Positivist

Linear Causality

Truth

Static meaning

Neutral

Fixed time

Objective universe

Scientific method based interventions

Constructionist

Circular Causality

Accounts

Dynamic meaning

Fateful

Possibility time

Socially constructed multiverse

Appreciative Inquiry Interventions

Different understanding of relation language and change

++44 (0)20 8293 0017 sarahlewis@jemstoneconsultancy.co.uk

Slide 8

How does appreciative inquiry make a difference?

  • Through appreciating organisations as living systems

  • Through attending to the creative process as opposed to the curative

  • Through recognizing mental processes as causal

  • Though recognizing organisation as a miracle of cooperative human interaction

  • Through language

  • Through social innovation

++44 (0)20 8293 0017 sarahlewis@jemstoneconsultancy.co.uk

Slide 9

Appreciative inquiry and change

‘The key to creating change in the organisation is creating new theories /ideas/images that enter the everyday language of system members’

(Bushe 2001)

++44 (0)20 8293 0017 sarahlewis@jemstoneconsultancy.co.uk

Slide 10

Assumptions of appreciative inquiry

  • In every society, organisation or group, something works

  • Every living system has untapped and rich inspiring accounts of the positive

  • The act of asking a question influences in some way

  • What we focus on becomes our reality

  • The language we use creates our reality

++44 (0)20 8293 0017 sarahlewis@jemstoneconsultancy.co.uk

Slide 11

Assumptions of appreciative inquiry

  • People have more confidence and comfort to journey to the future when they carry forward parts of the past

  • If we carry parts of the past forward, they should be what is best about the past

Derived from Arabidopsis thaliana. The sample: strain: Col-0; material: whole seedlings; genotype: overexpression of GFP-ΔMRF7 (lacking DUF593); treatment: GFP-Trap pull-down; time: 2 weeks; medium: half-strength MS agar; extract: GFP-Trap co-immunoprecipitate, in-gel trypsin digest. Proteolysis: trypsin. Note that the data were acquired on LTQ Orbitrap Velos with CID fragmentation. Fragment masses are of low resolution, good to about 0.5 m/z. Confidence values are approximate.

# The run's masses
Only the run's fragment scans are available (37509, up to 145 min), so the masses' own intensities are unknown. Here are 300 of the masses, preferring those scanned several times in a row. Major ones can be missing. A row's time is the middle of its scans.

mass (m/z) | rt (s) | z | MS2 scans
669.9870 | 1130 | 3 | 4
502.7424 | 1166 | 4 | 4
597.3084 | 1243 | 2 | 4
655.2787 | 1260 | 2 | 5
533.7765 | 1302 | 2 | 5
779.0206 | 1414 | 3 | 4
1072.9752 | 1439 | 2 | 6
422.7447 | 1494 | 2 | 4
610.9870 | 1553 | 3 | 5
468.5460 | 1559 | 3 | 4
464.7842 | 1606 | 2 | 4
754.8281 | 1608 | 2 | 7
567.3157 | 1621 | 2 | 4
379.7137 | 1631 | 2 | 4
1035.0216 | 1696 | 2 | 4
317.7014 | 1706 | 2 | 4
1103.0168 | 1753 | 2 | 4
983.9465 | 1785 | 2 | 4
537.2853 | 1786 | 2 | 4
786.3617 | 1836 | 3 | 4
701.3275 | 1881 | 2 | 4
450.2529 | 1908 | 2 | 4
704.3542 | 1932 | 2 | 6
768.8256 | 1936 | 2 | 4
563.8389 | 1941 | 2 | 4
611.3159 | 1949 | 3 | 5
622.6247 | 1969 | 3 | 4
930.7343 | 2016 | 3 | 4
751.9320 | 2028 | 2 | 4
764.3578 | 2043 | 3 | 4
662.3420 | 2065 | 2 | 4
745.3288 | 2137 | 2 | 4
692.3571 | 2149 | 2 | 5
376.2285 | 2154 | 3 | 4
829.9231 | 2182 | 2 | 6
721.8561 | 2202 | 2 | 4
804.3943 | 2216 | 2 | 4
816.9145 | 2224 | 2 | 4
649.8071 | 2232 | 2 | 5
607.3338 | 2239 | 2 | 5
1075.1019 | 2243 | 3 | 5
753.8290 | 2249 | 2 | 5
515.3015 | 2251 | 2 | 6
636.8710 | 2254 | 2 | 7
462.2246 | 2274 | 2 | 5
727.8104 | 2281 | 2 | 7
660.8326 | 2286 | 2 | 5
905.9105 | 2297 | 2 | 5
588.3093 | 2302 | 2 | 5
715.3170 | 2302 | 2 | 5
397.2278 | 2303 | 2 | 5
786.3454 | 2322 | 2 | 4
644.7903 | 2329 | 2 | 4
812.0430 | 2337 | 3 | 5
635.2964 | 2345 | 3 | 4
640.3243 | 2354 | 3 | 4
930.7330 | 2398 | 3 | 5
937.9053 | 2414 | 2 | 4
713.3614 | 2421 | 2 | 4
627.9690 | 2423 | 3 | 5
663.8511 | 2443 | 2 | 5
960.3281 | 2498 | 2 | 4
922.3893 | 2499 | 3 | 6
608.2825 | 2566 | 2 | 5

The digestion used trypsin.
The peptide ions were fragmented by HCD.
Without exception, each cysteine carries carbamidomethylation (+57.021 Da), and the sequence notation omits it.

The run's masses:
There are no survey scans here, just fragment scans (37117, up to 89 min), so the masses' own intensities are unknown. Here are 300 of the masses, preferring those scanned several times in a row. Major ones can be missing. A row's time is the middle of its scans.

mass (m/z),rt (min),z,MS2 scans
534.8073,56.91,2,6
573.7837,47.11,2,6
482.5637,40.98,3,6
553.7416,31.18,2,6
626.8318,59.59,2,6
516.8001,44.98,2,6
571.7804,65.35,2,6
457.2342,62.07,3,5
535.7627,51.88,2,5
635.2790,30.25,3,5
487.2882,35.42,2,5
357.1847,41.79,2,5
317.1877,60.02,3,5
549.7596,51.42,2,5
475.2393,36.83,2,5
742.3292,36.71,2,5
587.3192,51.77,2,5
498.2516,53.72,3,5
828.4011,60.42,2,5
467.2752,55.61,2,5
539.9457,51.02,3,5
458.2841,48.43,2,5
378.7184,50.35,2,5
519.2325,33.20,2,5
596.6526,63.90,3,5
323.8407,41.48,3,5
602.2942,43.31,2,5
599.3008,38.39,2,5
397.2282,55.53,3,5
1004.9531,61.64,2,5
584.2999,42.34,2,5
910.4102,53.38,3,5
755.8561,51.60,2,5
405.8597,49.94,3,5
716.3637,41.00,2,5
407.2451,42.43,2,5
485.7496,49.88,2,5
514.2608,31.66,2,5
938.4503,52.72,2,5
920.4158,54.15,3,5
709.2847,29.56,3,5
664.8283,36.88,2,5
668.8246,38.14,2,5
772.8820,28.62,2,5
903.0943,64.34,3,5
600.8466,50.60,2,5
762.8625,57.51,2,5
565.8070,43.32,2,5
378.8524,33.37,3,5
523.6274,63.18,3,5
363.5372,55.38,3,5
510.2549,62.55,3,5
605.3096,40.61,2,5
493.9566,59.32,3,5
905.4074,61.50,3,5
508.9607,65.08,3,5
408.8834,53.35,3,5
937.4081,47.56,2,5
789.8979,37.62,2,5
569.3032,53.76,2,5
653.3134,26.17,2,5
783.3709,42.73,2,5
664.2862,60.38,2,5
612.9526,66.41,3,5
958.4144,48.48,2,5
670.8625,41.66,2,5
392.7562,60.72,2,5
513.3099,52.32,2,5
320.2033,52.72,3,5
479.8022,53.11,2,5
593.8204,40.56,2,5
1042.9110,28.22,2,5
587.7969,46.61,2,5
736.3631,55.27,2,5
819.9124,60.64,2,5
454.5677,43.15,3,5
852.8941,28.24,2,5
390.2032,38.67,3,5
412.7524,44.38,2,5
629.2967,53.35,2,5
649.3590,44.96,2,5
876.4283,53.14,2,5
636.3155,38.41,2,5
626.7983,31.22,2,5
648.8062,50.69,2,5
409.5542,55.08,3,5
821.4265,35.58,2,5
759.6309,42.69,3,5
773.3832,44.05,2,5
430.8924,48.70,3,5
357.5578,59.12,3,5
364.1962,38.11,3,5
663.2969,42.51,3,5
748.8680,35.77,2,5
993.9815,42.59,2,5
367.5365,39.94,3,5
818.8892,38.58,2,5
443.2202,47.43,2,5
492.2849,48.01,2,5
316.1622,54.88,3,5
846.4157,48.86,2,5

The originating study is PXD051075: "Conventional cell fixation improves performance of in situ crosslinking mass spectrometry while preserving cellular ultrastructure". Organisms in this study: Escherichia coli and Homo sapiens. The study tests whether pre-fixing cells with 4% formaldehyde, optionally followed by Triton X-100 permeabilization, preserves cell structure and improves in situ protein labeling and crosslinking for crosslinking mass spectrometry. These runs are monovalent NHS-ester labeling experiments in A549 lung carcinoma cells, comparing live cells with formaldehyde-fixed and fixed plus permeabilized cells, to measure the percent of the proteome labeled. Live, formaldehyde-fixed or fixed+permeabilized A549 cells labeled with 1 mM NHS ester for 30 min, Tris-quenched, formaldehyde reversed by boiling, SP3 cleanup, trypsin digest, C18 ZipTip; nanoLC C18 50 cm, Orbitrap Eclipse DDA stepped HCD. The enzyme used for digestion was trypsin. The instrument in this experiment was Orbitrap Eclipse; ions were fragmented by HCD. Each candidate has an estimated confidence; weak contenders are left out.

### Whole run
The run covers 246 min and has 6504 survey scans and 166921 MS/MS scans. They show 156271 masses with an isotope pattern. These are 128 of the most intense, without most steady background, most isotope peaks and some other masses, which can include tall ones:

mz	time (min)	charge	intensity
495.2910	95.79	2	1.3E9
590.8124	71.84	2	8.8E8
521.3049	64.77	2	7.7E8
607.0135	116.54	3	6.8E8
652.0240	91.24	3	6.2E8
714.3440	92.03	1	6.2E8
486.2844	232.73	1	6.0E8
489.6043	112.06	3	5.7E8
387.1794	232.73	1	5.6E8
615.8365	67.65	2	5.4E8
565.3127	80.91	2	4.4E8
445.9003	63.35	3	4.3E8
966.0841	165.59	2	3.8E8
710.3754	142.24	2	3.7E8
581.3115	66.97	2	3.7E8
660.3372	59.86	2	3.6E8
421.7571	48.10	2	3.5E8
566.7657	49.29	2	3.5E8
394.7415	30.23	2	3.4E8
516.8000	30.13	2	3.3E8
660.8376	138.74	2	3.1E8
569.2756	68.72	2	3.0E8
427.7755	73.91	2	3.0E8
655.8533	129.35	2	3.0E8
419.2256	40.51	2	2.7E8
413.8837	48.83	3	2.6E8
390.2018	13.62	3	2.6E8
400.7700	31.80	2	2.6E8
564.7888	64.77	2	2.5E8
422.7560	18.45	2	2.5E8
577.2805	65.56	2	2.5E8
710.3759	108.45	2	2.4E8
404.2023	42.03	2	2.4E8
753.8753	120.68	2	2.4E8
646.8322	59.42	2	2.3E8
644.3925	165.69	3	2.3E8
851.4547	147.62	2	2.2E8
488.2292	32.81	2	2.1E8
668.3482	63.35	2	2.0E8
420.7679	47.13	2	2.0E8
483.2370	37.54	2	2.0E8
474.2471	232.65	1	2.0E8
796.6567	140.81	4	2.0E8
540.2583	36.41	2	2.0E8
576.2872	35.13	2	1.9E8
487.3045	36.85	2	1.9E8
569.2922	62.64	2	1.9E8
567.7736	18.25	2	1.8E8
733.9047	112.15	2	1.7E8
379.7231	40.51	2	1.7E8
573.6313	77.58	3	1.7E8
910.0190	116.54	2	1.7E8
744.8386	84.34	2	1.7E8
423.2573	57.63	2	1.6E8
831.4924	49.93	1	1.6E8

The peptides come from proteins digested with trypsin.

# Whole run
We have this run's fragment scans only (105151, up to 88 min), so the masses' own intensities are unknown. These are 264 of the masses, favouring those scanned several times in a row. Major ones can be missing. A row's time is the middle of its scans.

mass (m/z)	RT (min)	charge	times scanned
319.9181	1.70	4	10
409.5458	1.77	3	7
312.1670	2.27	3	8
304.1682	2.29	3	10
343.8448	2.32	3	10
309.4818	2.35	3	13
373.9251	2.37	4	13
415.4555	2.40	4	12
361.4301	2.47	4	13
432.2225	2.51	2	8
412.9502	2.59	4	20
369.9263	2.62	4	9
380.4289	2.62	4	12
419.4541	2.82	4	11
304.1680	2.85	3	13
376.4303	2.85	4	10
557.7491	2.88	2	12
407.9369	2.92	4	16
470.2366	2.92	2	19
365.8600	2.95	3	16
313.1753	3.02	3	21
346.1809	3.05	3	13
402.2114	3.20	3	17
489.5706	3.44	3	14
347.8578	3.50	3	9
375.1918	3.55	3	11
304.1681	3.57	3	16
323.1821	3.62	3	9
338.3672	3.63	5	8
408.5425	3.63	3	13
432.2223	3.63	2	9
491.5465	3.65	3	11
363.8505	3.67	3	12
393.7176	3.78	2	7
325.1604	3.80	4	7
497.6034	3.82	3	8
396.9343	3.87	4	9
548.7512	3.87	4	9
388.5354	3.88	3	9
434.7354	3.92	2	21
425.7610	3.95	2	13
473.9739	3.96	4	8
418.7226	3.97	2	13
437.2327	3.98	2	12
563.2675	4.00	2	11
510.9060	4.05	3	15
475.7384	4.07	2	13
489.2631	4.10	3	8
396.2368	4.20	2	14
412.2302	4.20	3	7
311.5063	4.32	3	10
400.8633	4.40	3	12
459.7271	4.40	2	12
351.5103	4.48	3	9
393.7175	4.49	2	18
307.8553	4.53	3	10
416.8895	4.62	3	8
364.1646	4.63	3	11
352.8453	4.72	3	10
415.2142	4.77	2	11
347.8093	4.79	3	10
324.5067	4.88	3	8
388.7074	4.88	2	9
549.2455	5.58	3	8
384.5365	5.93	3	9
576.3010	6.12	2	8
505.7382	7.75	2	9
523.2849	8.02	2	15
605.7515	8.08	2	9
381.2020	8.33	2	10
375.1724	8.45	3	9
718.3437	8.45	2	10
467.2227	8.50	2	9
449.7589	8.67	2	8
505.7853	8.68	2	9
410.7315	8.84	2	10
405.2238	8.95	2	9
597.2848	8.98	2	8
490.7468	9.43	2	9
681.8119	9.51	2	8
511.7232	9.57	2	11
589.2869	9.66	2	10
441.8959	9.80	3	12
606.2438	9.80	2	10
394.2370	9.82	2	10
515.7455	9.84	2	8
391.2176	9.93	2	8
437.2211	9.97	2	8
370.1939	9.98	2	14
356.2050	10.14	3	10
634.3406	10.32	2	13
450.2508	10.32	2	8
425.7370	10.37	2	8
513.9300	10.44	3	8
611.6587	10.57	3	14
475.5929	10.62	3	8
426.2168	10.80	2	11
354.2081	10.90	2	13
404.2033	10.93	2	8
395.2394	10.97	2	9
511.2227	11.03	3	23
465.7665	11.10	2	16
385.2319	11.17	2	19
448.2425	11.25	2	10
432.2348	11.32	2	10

• It is important to value difference

  • The way we know people, groups and organisations is fateful

    (Hammond 1996)

++44 (0)20 8293 0017 sarahlewis@jemstoneconsultancy.co.uk

Slide 12

Appreciative inquiry: principles

  • The constructionist principle

  • The simultaneity principle

  • The poetic principle

  • The anticipatory principle

  • The positive principle

++44 (0)20 8293 0017 sarahlewis@jemstoneconsultancy.co.uk

Slide 13

The four D model

  • Affirmative topics, always homegrown, can be on anything the people in the organisation feel gives life to the system’

  • Discovery: Discover and disclose positive capacity

  • Dreaming: A sense of how things could be

  • Design: Creation of the ideal organisation

  • Destiny: An inspired movement

++44 (0)20 8293 0017 sarahlewis@jemstoneconsultancy.co.uk

Slide 14

Appreciative Inquiry

Discover and Value

‘the best of what is’

Affirmative Topic Choice

Dreaming

‘What might be’

Destiny

‘What will be’

Design through Dialogue

‘What should be’

++44 (0)20 8293 0017 sarahlewis@jemstoneconsultancy.co.uk

Slide 15

The Constructionist principle

  • Reality is socially constructed

  • We create our realities in relationship and communication

  • We see what we talk about/we hear what we listen out for

  • Its a multi-verse not a universe

  • Meaning is context bound

  • We seek always to make sense and to go on

  • Organisations are networks of conversation

  • The future is socially constructed

++44 (0)20 8293 0017 sarahlewis@jemstoneconsultancy.co.uk

Slide 16

Social Constructionist based methodologies

  • Working with metaphors

  • Strange loops of belief and paradoxical accounts

  • Coordinated management of meaning

  • Domains of conversation

  • Stories

  • Lego Serious Play

  • Appreciative Inquiry

++44 (0)20 8293 0017 sarahlewis@jemstoneconsultancy.co.uk

Slide 17

Simultaneity principle

  • To ask a question is to intervene

  • Client and consultant, manager and team, organisation and environment are all in systemic relationship - each influencing the other